Biodegradable plastic bags are still capable of carrying full loads of shopping after being exposed in the natural environment for three years, a new study by researchers at University of Plymouth shows.  

The researchers say that biodegradable plastics failed to demonstrate any clear or reliable advantage over conventional plastic in the context of marine litter – but that they also create problems for recycling.

The Plymouth team examined the degradation of five plastic bag materials widely available from high street retailers in the UK.

They were then left exposed to air, soil and sea, environments which they could potentially encounter if discarded as litter.

The bags were monitored at regular intervals, and deterioration was considered in terms of visible loss in surface area and disintegration as well as assessments of more subtle changes in tensile strength, surface texture and chemical structure.

After nine months in the open air, all the materials had completely disintegrated into fragments.

However, the biodegradable, oxo-biodegradable and conventional plastic formulations remained functional as carrier bags after being in the soil or the marine environment for over three years.

The compostable bag completely disappeared from the experimental test rig in the marine environment within three months but, while showing some signs of deterioration, was still present in soil after 27 months.

Writing in Environmental Science and Technology, researchers from the University’s International Marine Litter Research Unit say the study poses a number of questions.

A realistic solution?
The most pertinent is whether biodegradable formulations can be relied upon to offer a sufficiently advanced rate of degradation to offer any realistic solution to the problem of plastic litter.

In the research, scientists quote a European Commission report in 2013 which suggested about 100 billion plastic bags were being issued every year, although various Governments (including the UK) have since introduced levies designed to address this.

Many of these items are known to have entered the marine environment, with previous studies by the University having explored their impact on coastal sediments and shown they can be broken down into microplastics by marine creatures.

Professor Richard Thompson OBE, Head of the International Marine Litter Research Unit, was involved in those studies and gave evidence to the UK Government inquiry which led to the introduction of the 5p levy. He added:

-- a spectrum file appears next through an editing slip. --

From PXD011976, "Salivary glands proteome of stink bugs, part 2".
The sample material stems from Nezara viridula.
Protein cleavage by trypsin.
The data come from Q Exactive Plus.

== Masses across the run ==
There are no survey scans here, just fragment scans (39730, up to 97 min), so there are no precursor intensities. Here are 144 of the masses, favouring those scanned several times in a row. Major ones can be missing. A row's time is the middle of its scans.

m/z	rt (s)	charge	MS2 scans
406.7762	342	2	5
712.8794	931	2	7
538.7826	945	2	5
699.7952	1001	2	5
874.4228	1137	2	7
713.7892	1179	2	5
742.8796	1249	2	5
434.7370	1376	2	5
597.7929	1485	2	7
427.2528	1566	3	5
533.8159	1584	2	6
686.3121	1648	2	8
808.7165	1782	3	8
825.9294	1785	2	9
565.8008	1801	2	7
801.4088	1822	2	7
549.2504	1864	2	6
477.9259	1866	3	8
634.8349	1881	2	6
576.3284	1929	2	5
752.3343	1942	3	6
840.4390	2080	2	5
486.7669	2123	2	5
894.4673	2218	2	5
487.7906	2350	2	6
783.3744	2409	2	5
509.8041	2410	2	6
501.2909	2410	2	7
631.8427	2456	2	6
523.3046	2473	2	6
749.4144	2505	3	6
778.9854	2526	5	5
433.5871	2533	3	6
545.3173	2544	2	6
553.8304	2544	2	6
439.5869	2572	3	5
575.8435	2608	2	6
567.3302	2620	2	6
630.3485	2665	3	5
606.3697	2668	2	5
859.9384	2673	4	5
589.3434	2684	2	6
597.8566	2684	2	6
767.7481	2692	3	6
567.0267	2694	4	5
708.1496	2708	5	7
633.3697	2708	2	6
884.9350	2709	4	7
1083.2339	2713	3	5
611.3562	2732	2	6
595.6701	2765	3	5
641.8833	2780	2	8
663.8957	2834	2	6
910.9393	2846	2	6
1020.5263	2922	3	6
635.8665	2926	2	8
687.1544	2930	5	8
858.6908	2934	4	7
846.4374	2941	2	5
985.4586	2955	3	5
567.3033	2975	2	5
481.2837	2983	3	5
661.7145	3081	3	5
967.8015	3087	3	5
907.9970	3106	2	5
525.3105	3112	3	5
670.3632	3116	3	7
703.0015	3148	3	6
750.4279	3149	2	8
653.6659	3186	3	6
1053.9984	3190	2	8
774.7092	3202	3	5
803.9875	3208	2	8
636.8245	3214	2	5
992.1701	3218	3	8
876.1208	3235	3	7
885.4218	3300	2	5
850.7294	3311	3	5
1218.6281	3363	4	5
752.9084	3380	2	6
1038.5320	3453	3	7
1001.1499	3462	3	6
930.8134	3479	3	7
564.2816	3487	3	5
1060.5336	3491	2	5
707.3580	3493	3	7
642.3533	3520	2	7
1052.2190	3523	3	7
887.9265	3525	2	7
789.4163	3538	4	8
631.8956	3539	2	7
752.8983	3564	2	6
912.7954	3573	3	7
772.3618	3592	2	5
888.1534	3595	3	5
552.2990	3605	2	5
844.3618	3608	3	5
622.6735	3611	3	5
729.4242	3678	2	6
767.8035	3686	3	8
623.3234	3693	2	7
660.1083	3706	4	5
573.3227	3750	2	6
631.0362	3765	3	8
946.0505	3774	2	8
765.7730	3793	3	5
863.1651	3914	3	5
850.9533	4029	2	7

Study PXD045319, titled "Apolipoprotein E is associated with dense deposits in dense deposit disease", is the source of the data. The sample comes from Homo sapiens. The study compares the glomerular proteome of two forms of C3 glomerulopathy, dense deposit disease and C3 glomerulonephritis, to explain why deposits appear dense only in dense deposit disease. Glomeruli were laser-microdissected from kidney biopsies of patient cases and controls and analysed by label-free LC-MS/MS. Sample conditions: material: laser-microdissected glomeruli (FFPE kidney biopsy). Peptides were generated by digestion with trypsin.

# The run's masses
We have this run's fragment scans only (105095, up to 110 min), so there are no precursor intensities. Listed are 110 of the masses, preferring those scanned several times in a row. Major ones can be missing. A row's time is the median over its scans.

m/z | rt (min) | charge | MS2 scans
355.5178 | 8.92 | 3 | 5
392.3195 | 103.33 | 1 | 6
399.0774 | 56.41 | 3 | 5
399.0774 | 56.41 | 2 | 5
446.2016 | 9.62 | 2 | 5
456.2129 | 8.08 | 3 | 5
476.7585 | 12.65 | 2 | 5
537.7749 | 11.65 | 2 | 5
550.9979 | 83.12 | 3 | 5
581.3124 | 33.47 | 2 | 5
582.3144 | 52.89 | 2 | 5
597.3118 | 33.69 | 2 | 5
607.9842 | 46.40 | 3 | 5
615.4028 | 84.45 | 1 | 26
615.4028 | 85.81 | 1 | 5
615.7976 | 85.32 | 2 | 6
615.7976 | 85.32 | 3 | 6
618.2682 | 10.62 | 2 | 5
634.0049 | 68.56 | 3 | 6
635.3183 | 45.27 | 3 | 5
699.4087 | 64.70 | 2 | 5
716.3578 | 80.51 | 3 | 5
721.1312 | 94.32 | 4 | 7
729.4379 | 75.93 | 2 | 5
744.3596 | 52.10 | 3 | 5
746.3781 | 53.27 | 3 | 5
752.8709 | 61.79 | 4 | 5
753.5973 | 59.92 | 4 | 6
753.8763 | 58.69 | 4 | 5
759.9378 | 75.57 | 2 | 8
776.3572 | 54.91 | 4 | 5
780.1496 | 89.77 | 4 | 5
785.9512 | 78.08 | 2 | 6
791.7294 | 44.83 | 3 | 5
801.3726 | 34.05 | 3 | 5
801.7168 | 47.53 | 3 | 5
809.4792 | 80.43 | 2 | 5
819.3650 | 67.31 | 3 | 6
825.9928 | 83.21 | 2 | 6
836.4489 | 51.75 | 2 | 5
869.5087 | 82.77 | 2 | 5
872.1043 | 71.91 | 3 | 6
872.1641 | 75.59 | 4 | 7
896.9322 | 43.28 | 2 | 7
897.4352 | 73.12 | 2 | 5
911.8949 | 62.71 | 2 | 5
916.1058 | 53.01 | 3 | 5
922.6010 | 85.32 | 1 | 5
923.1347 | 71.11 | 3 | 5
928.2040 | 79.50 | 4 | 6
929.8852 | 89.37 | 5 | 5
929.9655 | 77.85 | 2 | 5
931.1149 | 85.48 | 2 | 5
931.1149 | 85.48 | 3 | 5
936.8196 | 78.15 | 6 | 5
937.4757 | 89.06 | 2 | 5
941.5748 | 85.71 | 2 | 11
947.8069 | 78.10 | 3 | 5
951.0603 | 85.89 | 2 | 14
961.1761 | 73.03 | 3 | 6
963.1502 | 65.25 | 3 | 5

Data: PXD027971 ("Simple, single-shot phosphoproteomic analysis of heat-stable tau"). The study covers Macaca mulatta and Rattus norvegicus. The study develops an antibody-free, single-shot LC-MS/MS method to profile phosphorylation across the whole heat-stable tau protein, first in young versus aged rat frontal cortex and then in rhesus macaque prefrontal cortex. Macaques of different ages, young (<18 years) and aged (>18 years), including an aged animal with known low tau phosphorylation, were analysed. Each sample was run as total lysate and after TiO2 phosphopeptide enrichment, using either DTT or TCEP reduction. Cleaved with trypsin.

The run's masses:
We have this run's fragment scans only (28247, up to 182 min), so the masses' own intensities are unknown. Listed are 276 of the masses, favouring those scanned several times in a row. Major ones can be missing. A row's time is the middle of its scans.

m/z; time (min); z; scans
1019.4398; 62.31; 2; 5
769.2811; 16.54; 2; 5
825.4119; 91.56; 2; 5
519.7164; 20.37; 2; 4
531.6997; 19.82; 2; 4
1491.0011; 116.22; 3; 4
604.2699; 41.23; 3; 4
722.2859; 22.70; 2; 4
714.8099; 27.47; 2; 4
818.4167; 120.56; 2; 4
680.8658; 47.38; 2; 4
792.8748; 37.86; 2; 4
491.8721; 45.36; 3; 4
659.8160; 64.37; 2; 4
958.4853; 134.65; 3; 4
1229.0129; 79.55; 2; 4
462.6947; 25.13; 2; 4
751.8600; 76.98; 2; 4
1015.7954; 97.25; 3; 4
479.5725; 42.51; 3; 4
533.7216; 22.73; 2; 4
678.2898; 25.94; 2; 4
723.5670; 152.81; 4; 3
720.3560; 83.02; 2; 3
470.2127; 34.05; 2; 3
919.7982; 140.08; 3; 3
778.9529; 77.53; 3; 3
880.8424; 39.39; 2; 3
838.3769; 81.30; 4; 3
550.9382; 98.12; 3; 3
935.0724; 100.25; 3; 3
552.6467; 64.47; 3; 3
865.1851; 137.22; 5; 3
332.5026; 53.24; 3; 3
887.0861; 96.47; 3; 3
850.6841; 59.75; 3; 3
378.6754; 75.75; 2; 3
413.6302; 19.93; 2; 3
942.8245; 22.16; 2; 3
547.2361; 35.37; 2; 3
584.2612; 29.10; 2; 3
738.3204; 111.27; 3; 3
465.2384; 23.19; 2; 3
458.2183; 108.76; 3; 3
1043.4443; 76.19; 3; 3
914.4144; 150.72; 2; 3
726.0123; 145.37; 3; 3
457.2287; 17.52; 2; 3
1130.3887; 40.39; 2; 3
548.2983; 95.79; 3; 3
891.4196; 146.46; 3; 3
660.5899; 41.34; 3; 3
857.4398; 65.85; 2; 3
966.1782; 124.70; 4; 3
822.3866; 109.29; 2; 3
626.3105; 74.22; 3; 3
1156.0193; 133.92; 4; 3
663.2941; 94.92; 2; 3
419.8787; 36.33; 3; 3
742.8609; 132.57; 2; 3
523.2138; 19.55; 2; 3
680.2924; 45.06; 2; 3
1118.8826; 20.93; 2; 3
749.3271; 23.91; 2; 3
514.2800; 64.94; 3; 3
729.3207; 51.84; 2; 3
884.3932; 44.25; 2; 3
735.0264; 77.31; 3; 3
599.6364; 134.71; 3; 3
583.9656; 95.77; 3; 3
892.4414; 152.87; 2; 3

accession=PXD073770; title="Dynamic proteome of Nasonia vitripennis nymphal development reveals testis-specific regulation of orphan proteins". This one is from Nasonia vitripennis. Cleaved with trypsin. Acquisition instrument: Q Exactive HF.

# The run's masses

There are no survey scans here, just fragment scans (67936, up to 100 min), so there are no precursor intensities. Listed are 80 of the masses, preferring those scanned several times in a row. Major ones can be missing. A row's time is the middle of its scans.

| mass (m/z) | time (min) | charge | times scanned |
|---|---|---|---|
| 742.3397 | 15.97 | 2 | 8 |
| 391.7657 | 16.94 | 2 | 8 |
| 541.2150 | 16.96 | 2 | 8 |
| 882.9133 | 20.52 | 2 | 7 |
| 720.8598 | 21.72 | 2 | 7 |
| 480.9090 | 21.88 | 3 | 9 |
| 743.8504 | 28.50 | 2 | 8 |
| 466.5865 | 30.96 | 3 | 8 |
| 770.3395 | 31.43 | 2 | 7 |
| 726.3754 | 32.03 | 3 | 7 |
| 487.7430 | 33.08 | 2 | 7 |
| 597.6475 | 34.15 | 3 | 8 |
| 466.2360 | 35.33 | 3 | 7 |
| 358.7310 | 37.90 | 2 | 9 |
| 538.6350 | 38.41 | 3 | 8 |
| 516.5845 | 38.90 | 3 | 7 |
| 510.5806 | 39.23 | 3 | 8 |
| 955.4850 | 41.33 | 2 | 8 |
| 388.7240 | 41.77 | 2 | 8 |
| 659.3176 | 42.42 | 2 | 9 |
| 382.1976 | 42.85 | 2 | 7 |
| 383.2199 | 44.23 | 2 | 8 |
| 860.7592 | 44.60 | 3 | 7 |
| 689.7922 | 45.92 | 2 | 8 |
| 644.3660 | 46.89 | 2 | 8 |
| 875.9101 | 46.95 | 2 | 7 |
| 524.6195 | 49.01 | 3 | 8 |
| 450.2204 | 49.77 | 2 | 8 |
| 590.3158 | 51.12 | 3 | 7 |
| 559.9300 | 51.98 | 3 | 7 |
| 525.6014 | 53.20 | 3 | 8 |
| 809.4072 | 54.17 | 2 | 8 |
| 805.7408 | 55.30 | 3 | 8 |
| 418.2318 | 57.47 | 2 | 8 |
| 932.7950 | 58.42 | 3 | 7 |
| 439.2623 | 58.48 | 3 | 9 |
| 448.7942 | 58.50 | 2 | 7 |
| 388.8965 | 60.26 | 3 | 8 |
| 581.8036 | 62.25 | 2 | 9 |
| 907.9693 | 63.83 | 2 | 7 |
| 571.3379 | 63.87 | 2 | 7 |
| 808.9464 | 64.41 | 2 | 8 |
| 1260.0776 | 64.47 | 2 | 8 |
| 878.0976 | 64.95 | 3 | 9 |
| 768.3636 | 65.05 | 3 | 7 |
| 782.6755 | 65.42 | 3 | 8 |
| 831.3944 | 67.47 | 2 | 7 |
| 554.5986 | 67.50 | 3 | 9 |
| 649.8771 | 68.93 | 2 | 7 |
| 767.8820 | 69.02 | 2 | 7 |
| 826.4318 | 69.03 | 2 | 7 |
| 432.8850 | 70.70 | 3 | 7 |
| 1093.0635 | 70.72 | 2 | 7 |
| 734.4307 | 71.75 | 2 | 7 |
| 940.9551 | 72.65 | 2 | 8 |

Standards needed
“This research raises a number of questions about what the public might expect when they see something labelled as biodegradable. We demonstrate here that the materials tested did not present any consistent, reliable and relevant advantage in the context of marine litter. It concerns me that these novel materials also present challenges in recycling. Our study emphasises the need for standards relating to degradable materials, clearly outlining the appropriate disposal pathway and rates of degradation that can be expected.”

A spokesperson for Vegware, which produced the compostable bag tested by the Plymouth team told The Guardian that the study  timely reminder that “no material was magic, and could only be recycled in its correct facility. It’s important to understand the differences between terms like compostable, biodegradable and (oxo)-degradable,” a spokesperson said. “Discarding a product in the environment is still littering, compostable or otherwise. Burying isn’t composting. Compostable materials can compost with five key conditions – microbes, oxygen, moisture, warmth and time.”

‘Meaningless’ term
David Newman, managing director of the Bio-based and Biodegradable Industries Association (BBIA) told the UK trade magazine Packaging News: “The study shows that compostables will break down in marine environments but that ‘biodegradable’ and ‘oxo degradables’ will not.  This confirms the reason why the EU has announced its ban on oxos, they have no known usefulness – and why using the word ‘biodegradable’ is meaningless and indeed should be made illegal as regards compostable packaging. Either a packaging material biodegrades when composting under the 13432 standard or there is no legal definition. The study proves this.

“Compostables are made to compost. Whilst it may be comforting that they also break down in marine environments, we should not be advocating that compostables are suitable for littering. Compostables should be used to reduce waste, to promote biowaste collections to composting and AD, and to ensure high quality soil improvers are returned to soil without plastics contamination.

• Photo, University of Plymouth, via YouTube.